Second response from the Somerset Partnership – 4th March 2019

Dear Dr Montacute,

I write further to your email of 27 January 2019 in which you raised continued concerns regarding the care and treatment that your late mother, Julie Montacute, received from Somerset Partnership NHS Foundation Trust in February 2018.

Your email was forwarded to Alison van Laar, Operational Service Manager for the Somerset Liaison Psychiatry Service, who has carried out a thorough investigation and I am now able to provide you with the following response to your concerns.

I will endeavour to answer your concerns as factually as I can. However, it is not without acknowledgement of the context in which you write and I offer my continued condolences for the loss of your mother.

There is no record of drowsiness in the psychiatric case notes but the investigating manager advised that psychiatric liaison staff would not have had access to the level of detail about your mother’s manner of driving which was available at the Coroner’s hearing at the time of their assessment.

The nursing staff telephoned and spoke with a member of the Bath and North East Somerset (BANES) crisis team who gave a short history of your mother’s contact with the mental health services. This included a diagnosis of mixed depressive/anxiety disorder. 13 days prior to her attendance at Musgrove Park Hospital Emergency Department it was apparent that the BANES team had assessed your mother to be at low risk of harm to self and/or others. Psychiatric liaison staff were also informed that your mother’s partner had contacted the BANES team earlier on the day she was being seen by them at Musgrove Park Hospital to report her missing. This was all of the information that was made available to the Somerset service at the time of the assessment, it is not possible for Somerset staff to access BANES clinical records electronically and so in these circumstances they are reliant on relevant information being shared by the patients’ local service. The staff that completed the assessment are experienced in Emergency Department psychiatric liaison and associated risk assessment; it is clear that they based their conclusion on your mother’s presentation at the time, the available information from the BANES service, and from her partner.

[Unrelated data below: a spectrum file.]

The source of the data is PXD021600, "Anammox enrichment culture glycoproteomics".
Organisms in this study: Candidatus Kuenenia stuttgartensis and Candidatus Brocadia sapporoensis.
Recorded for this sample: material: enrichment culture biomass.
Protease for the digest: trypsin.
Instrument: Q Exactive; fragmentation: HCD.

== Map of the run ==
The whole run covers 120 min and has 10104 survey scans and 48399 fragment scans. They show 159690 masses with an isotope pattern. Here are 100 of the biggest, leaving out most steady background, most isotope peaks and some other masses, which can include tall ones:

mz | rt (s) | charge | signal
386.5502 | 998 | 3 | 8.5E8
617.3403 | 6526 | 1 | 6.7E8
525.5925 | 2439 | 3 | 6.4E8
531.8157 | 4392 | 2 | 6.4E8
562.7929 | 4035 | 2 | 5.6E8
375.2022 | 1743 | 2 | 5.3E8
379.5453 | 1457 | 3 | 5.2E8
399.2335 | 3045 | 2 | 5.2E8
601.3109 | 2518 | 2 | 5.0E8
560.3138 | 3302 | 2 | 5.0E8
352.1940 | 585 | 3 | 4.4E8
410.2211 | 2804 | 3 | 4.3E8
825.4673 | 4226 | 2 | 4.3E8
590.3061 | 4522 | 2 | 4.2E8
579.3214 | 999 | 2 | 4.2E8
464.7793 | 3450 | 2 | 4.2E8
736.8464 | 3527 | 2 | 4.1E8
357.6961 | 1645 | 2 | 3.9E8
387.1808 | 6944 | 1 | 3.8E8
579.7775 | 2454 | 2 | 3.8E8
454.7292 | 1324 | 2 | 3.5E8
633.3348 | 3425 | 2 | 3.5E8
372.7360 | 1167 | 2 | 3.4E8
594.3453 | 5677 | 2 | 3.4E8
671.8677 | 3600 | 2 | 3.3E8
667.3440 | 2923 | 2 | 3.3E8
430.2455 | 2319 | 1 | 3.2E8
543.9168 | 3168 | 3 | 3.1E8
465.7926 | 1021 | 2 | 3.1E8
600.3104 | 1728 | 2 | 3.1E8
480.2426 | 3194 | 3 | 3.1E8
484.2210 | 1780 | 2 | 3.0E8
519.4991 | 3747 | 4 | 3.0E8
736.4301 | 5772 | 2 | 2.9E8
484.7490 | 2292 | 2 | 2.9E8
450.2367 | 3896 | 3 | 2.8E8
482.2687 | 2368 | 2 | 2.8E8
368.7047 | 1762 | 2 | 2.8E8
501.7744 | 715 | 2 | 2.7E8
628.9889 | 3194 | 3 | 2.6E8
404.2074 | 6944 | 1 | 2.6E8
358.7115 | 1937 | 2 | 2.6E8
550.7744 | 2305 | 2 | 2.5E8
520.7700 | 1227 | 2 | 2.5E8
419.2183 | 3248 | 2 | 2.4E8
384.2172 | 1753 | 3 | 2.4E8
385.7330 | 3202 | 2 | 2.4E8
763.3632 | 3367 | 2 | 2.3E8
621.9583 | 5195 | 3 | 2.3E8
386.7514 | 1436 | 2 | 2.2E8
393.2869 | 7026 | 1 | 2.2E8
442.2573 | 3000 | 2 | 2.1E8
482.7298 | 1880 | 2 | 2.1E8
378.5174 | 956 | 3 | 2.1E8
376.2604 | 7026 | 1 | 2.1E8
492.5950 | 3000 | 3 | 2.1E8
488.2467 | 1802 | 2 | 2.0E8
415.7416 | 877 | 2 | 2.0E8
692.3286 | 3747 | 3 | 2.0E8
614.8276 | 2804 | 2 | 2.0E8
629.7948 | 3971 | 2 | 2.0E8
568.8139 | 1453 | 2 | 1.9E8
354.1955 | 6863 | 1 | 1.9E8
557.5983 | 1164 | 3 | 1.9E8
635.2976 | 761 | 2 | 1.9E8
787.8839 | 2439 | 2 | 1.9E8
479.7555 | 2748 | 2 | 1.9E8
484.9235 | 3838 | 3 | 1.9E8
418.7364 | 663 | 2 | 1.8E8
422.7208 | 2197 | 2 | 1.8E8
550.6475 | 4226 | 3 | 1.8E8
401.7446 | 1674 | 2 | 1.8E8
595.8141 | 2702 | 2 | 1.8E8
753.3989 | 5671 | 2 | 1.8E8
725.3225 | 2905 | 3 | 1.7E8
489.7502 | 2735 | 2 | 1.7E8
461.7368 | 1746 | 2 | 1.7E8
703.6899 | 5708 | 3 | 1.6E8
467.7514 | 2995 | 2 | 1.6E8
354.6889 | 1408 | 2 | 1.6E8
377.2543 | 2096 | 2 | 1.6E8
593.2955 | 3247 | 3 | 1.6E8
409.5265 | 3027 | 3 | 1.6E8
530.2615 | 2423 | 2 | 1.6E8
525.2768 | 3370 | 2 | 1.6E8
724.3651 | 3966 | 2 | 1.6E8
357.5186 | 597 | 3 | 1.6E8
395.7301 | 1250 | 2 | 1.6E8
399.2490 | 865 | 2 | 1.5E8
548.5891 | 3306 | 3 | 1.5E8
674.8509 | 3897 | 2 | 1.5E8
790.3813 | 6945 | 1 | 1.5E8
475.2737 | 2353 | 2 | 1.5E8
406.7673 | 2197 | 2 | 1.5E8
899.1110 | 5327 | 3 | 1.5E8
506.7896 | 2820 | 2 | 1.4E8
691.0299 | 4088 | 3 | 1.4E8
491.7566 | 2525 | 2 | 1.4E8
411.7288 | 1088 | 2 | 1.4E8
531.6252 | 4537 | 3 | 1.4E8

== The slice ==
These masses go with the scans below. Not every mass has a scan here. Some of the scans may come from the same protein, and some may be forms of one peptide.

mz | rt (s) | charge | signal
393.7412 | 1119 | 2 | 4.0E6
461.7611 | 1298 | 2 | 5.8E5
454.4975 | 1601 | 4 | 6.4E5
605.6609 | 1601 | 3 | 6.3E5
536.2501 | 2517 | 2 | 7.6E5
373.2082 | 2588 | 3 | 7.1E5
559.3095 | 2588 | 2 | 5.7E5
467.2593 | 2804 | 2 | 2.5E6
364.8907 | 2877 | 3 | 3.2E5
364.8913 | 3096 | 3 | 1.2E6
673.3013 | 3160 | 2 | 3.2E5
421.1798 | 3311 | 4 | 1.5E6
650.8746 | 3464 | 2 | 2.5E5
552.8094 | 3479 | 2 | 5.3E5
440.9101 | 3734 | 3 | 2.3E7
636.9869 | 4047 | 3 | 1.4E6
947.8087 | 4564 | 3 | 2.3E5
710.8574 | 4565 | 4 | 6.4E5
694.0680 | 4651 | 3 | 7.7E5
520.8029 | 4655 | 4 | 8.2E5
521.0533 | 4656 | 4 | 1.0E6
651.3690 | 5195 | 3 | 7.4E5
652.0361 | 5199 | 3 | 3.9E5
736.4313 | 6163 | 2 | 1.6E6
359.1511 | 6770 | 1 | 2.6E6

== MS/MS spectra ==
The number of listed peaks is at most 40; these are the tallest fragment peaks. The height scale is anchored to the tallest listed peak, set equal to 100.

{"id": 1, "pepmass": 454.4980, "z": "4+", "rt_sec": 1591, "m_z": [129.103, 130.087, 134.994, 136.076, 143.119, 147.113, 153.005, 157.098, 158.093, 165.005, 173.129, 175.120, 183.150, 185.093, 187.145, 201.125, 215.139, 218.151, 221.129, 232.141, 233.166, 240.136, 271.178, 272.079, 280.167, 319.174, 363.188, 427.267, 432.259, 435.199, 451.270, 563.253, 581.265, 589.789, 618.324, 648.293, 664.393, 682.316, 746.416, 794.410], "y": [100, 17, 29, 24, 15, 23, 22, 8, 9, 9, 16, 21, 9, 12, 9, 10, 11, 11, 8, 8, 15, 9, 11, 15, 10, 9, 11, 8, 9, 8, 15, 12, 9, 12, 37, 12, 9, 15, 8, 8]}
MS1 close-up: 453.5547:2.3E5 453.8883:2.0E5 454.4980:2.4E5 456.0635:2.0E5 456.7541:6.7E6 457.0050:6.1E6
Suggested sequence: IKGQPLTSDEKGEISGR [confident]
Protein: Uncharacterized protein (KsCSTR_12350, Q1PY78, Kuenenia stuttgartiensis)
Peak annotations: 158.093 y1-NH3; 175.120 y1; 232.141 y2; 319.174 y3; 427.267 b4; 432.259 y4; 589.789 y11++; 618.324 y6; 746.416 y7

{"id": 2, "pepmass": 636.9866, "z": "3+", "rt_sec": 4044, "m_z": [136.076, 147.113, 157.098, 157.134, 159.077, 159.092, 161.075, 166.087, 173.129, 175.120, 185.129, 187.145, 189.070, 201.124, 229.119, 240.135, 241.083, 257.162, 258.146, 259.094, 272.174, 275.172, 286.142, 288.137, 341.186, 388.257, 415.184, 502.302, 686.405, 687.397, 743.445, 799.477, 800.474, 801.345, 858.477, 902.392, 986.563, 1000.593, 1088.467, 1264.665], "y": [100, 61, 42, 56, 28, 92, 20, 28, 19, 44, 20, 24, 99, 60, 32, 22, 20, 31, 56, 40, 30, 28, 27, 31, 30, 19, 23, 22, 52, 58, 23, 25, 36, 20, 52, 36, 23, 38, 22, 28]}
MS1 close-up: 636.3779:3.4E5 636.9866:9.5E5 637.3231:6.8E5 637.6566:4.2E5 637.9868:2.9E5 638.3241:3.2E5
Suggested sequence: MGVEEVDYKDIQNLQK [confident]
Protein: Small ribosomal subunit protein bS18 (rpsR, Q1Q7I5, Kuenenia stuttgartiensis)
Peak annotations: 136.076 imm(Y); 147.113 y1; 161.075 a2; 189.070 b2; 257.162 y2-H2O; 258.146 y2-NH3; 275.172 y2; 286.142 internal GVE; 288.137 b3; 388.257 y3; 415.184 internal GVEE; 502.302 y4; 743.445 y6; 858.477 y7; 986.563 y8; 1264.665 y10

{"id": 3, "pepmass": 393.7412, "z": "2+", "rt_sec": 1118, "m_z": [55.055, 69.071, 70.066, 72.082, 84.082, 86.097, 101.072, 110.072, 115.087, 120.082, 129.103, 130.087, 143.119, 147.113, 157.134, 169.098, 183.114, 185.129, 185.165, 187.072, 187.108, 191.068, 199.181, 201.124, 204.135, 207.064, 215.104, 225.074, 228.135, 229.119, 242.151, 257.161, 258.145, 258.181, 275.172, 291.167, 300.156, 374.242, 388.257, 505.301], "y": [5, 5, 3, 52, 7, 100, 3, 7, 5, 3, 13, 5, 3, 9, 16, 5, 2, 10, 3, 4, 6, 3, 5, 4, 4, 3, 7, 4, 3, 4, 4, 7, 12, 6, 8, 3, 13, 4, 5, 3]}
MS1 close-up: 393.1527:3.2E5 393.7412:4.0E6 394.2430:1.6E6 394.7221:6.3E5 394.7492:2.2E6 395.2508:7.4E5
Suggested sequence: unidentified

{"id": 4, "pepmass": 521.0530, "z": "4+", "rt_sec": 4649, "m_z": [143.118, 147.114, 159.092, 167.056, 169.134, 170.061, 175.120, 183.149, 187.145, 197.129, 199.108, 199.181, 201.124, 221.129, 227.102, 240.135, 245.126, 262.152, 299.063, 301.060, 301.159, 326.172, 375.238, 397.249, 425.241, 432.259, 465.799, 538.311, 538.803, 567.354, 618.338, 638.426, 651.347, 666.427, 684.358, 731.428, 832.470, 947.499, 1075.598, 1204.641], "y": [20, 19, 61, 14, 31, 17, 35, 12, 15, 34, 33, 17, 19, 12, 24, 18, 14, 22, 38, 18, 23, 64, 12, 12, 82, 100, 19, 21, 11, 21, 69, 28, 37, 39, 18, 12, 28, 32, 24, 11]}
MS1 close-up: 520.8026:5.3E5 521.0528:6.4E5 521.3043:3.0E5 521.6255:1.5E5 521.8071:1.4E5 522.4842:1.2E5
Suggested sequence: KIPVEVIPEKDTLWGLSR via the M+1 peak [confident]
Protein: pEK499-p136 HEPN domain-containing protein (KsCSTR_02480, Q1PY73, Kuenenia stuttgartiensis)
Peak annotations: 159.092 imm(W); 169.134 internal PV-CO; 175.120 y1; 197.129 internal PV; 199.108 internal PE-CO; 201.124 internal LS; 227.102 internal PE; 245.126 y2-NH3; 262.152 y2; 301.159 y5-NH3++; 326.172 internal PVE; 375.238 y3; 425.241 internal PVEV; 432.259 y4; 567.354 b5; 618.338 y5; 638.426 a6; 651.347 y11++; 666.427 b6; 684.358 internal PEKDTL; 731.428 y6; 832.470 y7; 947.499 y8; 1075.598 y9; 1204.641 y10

The psychiatric liaison staff checked with your mother and her partner if they had any concerns with the outcome of the assessment or the ongoing plan. I appreciate your point about your mother not always having been candid in the past, but with the information available in the context of an Emergency Department consultation this was a reasonable question to ask and for the response to be considered alongside other available information.

The investigating manager, who is also a senior clinician in liaison psychiatry has concluded that the nursing staff made an appropriate assessment of your mother upon which a plan was devised in conjunction with her and her partner.

Each patient that presents to the team undergoes a full psychosocial assessment and further information is sought from appropriate services whenever available.

The Trust had a member of the senior management team in attendance at the Coroner’s hearing and he reported that no concerns were raised by the Coroner regarding the clinical assessment or the practice of staff.

The investigating manager found no indication of the nurses requiring any further training or support.

In terms of professional regulation the investigating manager could not identify any Fitness to Practice concerns with either of the nursing staff involved in your mother’s mental health assessment.

We would very much like the opportunity to meet with you to discuss your experiences in further detail and for you to meet with representatives from the team together with Paul Milverton, Associate Director of Mental Health and Learning Disabilities Care. If you would like to have this opportunity, please do not hesitate to get in touch with Julie Browne, Complaints and PALS Manager on 01278 432022 or email

I hope that my letter has addressed your complaint and offered you reassurance that we have taken your concerns seriously.  We aim to investigate all complaints thoroughly and provide a full explanation of any issues raised in order to resolve concerns.

Finally, I would like to take this opportunity to thank you for contacting us especially given the sad circumstances.  The opinions of those who use our services do give us valuable insight and an opportunity for us to review our services and practice as we strive for continual improvement. Thank you for taking your time to share your concerns with us, I recognise that this was likely very difficult for you, and for helping us to improve our services for all our patients.

Yours sincerely


Chief Nurse